A Brief Sojourn

Lake Constance, Friedrichsafen

A year ago I took a brief trip to Europe. Here’s what I wrote upon my return, late 2015.


In mid August I boarded a flight bound for England, the start of my two month trip to Europe. Months prior I decided to finally buy a ticket, thinking it was about time. Friends had gone, I’d listened to stories, seen the pictures. Time to go, let’s see what it’s all about. Sheepishly and nervously I boarded my first international flight on my own, without any real expectations. Over 24 hours later I stepped off the tube and out onto Borough High Street in London. It was oddly warm and humid but that aside the city slacked my jaw: huge, busy, crowded, rushed. It was all surreal for a suburban Melbourne boy, and it was the start of my brief sojourn.

My first night in a mixed dormitory was marked by the scene of an Englishman having his bed pissed on by a very sleepy German. The accusations and the perp’s defence woke me. Did you piss on my bed?! The lights turn on to reveal the crime scene, dripping wet. The offending chap could neither definitively say it was or wasn’t him and it took some wrestling with the hostel manager on deck to get him out of bed to face the music. ‘You know,’ he said to the incredulous manager, ‘you can’t really prove it was me’. A Frenchman pipes up, annoyed at the disturbance. The German’s colleagues apologise on their friend’s behalf, despite his denials. Ordered out onto the street, gone, no bed, evicted. Glad to have watched this from a top bunk where my chances of being marked were slim (and gladder still to see that he had at least the courtesy to piss on the foot of the bed, not the head) I wonder if this is one of the first silly nights among many. Yes, yes sir. Yes it will be.
Apart from the drinking that wouldn’t really stop until I left Tullamarine, I set about my site seeing. I travel to Oxford for a day and take a walk through Balliol, the college of the late and great Christopher Hitchens. I sit in the Eagle and Child for an average fish and chips, the same place where Tolkein and C.S. Lewis sat to discuss their writing. The physical closeness and timely distance to and from the great and historical would become a constant thread, and one is consistently reminded of it. My guide at Oxford, Ian, an elderly man whose enthusiasm appeared endless, pointed out Tony Abbott’s old college and upon discovering my nationality, teased me for it. (This wouldn’t be the last time I couldn’t escape from the embarrassing turd: in my journal I would write every so often of any recent attempts at governance or leadership, although it would all turn to glee in the coming weeks when in Prague I learn of Turnbull’s coup.) I catch up with a friend and make a trip to Cambridge. Buckingham Palace’s apparent majesty is lost on me, made unimpressive by its hereditary principles, and paled compared to Westminster. The House of Commons seems even smaller than you’re told beforehand, and this makes it all the more impressive as a house of debate. The busts and statues of the greats line the halls and intersections, champions of politics, actual leaders—something I feel in wanting of.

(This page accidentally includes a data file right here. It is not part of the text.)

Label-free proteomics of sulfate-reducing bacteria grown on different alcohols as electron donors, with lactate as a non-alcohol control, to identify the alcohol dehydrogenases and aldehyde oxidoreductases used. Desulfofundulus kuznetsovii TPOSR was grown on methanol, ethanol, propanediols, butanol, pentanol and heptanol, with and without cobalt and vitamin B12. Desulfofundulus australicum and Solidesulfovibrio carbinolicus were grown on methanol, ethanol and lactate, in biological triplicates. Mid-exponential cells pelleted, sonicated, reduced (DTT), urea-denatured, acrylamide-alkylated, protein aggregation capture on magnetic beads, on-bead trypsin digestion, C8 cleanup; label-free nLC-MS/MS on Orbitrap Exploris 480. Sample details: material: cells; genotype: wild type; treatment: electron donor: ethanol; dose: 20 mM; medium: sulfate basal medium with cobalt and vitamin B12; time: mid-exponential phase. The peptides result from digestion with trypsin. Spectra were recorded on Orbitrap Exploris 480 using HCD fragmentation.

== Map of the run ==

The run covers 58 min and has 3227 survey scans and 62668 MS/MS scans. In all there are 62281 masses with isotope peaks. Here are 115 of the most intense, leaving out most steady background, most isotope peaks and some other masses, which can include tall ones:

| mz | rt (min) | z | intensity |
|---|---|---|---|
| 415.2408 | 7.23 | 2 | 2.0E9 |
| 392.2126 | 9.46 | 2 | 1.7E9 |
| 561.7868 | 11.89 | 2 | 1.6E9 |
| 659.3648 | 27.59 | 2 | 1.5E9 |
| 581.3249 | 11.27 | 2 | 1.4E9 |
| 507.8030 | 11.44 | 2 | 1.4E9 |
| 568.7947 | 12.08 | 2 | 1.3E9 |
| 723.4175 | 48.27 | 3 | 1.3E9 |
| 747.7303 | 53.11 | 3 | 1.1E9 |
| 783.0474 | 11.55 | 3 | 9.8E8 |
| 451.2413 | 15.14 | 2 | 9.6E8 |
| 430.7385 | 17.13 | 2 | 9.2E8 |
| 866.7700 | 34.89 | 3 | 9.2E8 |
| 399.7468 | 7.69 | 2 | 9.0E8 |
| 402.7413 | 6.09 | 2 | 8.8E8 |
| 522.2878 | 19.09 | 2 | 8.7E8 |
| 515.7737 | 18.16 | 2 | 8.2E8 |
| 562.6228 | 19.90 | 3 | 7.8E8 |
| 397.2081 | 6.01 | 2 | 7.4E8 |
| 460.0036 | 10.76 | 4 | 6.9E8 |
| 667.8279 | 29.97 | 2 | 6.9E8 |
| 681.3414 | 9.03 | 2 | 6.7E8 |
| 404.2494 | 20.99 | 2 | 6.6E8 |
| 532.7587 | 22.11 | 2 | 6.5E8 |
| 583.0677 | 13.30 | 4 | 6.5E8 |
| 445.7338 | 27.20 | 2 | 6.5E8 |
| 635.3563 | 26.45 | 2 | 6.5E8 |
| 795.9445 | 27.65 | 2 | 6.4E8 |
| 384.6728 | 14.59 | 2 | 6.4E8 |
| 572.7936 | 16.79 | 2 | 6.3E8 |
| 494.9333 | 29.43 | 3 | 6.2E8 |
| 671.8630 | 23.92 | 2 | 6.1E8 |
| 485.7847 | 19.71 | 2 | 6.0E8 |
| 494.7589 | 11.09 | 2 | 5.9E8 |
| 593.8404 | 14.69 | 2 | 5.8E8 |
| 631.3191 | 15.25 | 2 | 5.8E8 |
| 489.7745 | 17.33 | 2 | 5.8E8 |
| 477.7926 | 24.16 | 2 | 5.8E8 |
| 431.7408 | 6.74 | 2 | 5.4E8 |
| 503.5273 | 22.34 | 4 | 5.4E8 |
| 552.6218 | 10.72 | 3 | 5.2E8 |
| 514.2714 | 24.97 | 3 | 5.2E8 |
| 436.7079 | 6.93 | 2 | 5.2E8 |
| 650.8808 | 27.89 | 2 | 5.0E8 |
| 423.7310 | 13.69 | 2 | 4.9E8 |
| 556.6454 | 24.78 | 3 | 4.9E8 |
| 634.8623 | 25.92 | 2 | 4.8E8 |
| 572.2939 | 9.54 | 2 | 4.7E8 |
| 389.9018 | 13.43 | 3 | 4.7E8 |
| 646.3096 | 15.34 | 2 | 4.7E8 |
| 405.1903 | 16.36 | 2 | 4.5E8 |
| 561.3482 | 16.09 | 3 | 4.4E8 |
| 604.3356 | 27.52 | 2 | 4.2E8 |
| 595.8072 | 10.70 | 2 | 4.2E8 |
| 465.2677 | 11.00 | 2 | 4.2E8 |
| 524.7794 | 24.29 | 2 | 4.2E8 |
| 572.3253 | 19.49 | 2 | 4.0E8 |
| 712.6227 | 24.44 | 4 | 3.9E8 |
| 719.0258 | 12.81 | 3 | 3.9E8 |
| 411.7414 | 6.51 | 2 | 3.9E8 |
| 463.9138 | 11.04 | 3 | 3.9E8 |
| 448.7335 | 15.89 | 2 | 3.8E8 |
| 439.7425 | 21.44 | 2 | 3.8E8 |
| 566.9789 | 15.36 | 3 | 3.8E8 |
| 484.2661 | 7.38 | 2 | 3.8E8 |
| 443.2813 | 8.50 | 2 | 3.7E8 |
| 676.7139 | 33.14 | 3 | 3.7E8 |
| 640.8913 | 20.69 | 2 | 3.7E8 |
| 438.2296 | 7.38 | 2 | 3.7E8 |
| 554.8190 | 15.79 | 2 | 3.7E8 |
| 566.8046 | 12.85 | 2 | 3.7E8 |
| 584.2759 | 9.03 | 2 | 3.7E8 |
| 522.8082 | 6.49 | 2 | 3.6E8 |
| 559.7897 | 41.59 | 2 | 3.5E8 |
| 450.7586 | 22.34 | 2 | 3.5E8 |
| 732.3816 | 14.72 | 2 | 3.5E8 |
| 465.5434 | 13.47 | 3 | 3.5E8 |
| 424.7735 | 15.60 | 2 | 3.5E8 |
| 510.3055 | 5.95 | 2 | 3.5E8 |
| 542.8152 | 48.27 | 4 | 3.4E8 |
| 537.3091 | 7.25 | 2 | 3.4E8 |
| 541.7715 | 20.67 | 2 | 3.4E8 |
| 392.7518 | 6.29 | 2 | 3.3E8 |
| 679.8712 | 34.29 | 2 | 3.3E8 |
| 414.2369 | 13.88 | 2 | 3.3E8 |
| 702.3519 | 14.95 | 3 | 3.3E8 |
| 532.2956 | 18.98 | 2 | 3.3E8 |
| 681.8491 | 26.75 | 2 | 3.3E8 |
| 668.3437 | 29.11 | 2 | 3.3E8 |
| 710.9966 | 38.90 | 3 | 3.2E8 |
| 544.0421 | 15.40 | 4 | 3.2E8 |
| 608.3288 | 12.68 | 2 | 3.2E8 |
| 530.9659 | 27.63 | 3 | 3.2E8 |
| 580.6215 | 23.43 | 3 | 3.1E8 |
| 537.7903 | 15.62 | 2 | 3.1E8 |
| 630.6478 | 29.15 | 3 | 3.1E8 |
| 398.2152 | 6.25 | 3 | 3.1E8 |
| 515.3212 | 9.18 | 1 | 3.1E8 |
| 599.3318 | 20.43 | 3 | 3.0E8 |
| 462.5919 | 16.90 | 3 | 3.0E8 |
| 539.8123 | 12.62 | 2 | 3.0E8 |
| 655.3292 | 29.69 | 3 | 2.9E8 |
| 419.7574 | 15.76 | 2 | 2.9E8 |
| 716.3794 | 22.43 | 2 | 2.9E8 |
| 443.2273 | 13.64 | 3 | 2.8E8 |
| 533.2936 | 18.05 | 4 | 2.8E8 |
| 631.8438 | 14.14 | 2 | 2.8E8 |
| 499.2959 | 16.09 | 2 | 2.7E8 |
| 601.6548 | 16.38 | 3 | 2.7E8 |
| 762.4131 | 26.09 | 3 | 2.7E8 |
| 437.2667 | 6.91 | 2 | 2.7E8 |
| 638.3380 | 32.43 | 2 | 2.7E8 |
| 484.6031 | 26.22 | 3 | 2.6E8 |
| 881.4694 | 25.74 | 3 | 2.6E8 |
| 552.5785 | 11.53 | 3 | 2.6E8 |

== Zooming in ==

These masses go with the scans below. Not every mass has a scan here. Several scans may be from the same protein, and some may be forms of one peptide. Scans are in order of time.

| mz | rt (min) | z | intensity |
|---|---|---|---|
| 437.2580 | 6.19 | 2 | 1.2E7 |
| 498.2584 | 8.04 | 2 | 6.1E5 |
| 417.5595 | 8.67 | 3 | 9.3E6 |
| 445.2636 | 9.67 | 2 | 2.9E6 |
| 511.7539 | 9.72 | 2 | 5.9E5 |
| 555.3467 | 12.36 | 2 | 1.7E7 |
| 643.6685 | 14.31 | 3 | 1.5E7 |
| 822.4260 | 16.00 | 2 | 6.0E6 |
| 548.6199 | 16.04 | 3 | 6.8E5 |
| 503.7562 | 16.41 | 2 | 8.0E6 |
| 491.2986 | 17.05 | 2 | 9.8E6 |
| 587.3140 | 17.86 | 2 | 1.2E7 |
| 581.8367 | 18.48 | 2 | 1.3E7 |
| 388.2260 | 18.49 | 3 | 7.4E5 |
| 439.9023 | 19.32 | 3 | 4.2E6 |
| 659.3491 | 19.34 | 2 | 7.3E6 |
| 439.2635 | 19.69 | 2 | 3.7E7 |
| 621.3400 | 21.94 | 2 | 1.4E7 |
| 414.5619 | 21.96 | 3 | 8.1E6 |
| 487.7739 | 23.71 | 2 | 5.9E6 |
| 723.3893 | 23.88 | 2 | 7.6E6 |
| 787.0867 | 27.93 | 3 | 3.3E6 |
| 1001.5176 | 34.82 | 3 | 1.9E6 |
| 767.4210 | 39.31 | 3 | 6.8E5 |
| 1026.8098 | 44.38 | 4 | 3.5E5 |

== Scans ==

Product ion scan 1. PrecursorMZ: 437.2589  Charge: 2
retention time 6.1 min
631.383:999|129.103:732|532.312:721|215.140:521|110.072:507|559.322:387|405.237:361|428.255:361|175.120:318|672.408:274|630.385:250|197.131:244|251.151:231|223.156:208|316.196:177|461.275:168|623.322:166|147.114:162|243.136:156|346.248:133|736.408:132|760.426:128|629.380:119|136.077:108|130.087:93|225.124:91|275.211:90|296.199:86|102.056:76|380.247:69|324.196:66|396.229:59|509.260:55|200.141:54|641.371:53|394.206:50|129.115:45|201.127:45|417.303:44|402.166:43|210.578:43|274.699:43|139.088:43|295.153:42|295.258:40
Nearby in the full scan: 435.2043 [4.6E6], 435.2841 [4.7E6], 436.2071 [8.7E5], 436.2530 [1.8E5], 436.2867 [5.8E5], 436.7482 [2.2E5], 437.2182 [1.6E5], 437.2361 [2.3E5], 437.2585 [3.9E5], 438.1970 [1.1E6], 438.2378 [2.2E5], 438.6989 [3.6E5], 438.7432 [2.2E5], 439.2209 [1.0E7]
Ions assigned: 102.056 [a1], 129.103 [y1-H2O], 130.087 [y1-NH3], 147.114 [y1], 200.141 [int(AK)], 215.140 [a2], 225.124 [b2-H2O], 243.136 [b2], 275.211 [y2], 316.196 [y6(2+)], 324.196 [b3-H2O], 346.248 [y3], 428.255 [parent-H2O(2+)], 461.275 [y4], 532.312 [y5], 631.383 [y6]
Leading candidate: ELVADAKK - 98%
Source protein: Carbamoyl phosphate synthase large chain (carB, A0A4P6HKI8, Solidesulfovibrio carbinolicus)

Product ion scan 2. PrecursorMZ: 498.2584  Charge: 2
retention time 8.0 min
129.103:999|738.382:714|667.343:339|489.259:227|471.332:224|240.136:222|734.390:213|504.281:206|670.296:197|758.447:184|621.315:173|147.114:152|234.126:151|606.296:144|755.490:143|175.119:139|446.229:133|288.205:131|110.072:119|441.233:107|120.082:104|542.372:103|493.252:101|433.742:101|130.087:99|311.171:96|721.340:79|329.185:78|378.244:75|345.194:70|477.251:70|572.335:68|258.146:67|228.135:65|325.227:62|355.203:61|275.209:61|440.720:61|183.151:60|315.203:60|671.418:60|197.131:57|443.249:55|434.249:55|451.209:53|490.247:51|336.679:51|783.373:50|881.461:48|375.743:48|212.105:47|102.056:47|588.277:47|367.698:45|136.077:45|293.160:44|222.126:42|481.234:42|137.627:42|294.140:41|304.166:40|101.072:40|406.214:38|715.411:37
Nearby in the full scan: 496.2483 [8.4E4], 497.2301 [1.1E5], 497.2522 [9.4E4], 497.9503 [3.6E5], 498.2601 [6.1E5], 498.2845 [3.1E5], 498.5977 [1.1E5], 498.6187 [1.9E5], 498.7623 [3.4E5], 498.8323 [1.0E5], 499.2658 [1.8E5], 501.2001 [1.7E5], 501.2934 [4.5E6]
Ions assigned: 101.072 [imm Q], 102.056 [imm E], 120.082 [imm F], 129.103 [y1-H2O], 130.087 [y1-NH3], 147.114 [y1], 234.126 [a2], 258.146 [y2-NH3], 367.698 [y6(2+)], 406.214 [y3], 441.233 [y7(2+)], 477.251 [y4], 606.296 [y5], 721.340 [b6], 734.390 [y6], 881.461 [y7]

Being so swamped in history I felt a slight disconnect with the here and now, but despite this I would be brought up to speed. After visiting Paris for three nights I booked a Thalys train service to Amsterdam, and it was a Thalys service that was only days prior, on the 22nd of August, boarded by a man who attempted to open fire with an AK47 before being subdued by off-duty American servicemen and others. The culprit managed to kill no one and was apparently dumbfounded at the terror charges laid against him. Though not at all scared because of this, I was reminded that a holiday doesn’t place you at that great a distance from world events.
Paris was more or less a city sized museum. I visit the Louvre, Versailles, see the Notre Dame, and cruise the Seine. A tour up to Montmart takes us through what has been known as the Bourgious Bohemian quarter of Paris. Or, in other words, home of the hipster. Mystique, an infamous street artist, once lived here and was broken up with and kicked out of her boyfriend’s apartment in the middle of August—the worst time to be homeless in Paris—and told he never wanted to see her again. So she stencil’s her face and paints it everywhere she knew he’d ever be, even his home. The loser fled, never to return to the city of love. My other favourite story is that of the Beloved King, a man loved by many and who lived to party. On the completion of the New Bridge he threw a party: wine for all! Once the supply was exhausted, it was champaign for all! He then commissioned his artist friend to sculpt the heads of all his drunken friends, all of which now adorn the New Bridge. This King, amongst all the other monarchs I learnt about, with at least 54 mistresses and over 30 illegitimate children, was quite the cheeky standout. My favourite.
Amsterdam struck me as the first city I’d imagine myself moving to. A bike ride through the city, particularly through the Jordaan district, revealed to me in full the pretty streets and handsome canals. I note in my journal that parts of it remind me of places like Brunswick back in Melbourne. I would later feel and write the same of Berlin, Kreuzberg in particular, decidedly and easily my favourite city. Funnily enough the two places that reminded me most of home were the one’s I warmed to most, where I could imagine living.